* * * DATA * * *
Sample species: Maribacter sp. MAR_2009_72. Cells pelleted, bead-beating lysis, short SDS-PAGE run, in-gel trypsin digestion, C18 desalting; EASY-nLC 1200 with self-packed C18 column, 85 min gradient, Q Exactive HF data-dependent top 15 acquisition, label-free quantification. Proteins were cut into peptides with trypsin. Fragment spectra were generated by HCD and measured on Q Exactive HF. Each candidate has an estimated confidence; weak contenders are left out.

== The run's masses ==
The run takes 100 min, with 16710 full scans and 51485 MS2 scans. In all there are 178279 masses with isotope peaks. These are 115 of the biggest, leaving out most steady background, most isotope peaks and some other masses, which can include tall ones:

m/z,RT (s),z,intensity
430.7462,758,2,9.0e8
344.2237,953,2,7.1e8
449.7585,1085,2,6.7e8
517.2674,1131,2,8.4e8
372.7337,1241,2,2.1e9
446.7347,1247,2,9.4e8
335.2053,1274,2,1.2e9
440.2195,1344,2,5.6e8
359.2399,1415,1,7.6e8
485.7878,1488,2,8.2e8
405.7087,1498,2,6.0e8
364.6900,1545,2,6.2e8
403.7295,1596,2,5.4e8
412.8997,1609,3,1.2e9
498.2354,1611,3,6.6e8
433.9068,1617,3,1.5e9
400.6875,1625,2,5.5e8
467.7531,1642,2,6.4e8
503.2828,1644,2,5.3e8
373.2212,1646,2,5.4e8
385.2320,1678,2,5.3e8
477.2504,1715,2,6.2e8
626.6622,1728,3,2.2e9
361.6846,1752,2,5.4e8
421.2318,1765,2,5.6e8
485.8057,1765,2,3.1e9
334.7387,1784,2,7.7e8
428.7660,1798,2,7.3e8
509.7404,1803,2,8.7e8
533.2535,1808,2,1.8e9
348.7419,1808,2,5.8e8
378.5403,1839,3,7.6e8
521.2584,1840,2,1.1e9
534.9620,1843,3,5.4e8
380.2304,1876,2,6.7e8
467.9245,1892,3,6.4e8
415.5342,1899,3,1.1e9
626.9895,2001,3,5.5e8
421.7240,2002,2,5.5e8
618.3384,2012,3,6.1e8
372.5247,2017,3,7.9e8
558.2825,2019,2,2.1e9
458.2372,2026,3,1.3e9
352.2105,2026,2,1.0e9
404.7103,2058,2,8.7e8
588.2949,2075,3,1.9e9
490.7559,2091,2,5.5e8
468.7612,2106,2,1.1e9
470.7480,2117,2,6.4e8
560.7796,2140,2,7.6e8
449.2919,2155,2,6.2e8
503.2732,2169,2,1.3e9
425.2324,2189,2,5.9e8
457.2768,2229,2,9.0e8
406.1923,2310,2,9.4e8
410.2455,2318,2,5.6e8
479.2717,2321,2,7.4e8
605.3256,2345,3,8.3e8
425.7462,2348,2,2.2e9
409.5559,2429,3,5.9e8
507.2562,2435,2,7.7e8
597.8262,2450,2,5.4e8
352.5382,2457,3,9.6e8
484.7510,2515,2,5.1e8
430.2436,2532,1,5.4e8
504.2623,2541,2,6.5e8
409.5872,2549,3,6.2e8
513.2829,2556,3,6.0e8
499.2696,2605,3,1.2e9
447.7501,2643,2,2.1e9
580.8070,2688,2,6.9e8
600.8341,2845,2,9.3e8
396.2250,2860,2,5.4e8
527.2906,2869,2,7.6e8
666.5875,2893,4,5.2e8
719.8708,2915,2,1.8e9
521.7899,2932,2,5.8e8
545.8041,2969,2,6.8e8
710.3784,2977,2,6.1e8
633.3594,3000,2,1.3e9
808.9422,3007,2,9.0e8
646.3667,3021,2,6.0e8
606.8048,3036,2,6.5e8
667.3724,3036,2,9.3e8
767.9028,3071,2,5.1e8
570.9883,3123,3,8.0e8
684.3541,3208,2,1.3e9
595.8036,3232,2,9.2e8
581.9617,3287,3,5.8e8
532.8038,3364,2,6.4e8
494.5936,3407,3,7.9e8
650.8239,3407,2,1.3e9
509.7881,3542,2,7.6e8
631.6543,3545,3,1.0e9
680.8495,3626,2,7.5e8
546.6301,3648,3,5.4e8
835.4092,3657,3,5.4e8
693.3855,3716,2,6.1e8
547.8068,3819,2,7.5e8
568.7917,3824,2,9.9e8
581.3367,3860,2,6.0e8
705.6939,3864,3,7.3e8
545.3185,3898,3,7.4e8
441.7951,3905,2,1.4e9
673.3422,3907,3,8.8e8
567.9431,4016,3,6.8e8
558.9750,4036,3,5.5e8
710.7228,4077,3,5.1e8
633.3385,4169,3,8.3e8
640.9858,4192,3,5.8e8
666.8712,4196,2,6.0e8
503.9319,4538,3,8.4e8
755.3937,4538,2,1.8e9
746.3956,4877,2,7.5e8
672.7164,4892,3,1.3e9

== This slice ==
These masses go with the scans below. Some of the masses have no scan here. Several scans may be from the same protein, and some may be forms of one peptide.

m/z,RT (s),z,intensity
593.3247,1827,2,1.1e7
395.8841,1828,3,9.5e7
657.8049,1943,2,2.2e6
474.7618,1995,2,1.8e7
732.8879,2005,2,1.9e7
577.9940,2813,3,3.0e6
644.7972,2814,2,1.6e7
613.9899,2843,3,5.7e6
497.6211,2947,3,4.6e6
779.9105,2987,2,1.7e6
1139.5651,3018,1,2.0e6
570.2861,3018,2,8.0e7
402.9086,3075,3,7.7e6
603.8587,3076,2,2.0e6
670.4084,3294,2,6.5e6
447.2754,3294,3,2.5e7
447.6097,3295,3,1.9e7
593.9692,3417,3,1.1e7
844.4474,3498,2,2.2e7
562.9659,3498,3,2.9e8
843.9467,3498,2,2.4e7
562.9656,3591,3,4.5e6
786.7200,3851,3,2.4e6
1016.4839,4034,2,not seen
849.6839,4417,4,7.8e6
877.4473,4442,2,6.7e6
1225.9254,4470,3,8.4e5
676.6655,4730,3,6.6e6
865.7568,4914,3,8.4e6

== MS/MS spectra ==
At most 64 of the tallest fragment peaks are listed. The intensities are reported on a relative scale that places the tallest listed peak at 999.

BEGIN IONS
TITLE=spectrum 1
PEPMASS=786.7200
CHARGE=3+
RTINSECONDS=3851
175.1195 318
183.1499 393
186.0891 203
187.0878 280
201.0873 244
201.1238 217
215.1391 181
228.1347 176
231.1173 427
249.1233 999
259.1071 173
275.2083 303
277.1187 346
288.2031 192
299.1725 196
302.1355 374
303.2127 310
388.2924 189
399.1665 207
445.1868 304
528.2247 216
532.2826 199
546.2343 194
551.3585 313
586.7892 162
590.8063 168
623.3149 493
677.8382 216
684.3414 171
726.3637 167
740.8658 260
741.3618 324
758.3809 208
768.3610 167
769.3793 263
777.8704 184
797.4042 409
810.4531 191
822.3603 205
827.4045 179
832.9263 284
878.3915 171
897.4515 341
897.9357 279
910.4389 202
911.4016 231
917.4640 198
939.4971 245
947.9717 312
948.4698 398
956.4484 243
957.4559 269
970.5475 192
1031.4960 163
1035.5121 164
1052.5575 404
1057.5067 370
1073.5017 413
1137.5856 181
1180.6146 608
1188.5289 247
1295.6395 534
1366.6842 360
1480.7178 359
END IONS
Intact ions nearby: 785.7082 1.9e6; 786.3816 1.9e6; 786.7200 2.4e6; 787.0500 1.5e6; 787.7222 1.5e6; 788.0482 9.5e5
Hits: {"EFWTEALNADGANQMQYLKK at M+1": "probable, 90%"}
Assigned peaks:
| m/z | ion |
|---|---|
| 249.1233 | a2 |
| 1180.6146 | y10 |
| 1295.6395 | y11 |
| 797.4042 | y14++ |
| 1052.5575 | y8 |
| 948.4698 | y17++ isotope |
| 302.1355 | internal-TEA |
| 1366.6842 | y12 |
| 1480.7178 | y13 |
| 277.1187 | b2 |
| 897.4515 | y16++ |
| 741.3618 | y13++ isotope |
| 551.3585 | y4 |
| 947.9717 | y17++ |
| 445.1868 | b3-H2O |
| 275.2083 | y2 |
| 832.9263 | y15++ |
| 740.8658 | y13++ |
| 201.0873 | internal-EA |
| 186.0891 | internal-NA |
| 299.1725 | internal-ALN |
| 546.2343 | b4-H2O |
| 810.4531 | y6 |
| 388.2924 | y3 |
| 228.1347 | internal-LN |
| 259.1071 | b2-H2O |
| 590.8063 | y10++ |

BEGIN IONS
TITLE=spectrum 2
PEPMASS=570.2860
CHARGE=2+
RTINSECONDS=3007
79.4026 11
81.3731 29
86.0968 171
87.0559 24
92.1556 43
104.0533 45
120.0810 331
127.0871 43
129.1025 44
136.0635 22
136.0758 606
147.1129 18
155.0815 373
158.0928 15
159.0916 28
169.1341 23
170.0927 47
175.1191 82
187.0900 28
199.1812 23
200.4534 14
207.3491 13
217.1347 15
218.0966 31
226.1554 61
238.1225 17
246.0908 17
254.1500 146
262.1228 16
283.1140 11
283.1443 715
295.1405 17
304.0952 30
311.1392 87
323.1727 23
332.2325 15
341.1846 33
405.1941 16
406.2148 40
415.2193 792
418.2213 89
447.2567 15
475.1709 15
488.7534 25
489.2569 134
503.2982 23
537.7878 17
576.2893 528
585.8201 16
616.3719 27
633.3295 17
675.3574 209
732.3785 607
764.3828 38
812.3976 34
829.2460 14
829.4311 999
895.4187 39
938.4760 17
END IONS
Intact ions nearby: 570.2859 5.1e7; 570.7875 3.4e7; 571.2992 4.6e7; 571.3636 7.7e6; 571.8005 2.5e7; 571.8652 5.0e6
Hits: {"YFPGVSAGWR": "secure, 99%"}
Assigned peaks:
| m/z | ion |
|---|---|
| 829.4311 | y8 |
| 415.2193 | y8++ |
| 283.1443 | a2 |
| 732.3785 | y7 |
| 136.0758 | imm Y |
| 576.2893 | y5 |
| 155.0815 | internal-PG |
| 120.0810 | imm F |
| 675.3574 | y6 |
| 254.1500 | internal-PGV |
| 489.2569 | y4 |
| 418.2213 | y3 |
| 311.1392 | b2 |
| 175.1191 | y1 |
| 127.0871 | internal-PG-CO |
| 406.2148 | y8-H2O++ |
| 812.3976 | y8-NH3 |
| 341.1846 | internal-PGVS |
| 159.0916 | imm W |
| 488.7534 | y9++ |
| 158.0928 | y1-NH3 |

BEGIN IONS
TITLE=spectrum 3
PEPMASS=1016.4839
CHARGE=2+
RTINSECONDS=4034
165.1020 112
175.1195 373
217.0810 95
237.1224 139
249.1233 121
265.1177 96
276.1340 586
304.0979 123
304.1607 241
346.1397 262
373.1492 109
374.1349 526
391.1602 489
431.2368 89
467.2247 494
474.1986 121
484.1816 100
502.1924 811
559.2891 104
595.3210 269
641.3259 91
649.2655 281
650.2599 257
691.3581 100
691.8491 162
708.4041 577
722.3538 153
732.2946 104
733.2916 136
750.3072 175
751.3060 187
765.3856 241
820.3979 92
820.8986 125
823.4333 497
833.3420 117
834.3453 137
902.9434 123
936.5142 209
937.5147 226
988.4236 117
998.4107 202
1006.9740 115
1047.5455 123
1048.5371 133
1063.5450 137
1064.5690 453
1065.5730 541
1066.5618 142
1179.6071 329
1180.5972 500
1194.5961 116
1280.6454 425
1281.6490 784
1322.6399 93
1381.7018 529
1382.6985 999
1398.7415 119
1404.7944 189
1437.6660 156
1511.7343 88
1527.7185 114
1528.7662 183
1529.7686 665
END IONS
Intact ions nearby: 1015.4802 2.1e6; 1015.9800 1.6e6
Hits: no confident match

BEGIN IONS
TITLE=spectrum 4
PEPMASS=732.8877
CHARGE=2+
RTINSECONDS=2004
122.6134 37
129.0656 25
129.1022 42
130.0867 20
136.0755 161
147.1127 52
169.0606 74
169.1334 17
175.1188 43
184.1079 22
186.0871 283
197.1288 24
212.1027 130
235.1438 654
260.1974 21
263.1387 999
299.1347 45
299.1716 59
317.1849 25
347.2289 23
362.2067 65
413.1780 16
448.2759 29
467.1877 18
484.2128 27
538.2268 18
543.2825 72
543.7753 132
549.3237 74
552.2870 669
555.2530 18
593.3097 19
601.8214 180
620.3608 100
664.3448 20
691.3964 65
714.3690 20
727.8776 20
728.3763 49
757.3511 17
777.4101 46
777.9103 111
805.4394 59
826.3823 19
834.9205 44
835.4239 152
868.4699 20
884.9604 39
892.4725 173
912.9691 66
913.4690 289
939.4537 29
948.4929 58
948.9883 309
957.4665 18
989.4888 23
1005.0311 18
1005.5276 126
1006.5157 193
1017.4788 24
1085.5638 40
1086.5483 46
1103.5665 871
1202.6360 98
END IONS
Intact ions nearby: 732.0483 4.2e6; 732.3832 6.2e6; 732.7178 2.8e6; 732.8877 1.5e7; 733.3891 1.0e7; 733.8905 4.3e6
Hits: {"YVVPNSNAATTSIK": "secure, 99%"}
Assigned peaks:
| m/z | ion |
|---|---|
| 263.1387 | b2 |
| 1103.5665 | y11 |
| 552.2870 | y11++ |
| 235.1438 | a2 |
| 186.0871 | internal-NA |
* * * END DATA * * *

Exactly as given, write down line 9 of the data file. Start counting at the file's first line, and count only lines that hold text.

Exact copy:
372.7337,1241,2,2.1e9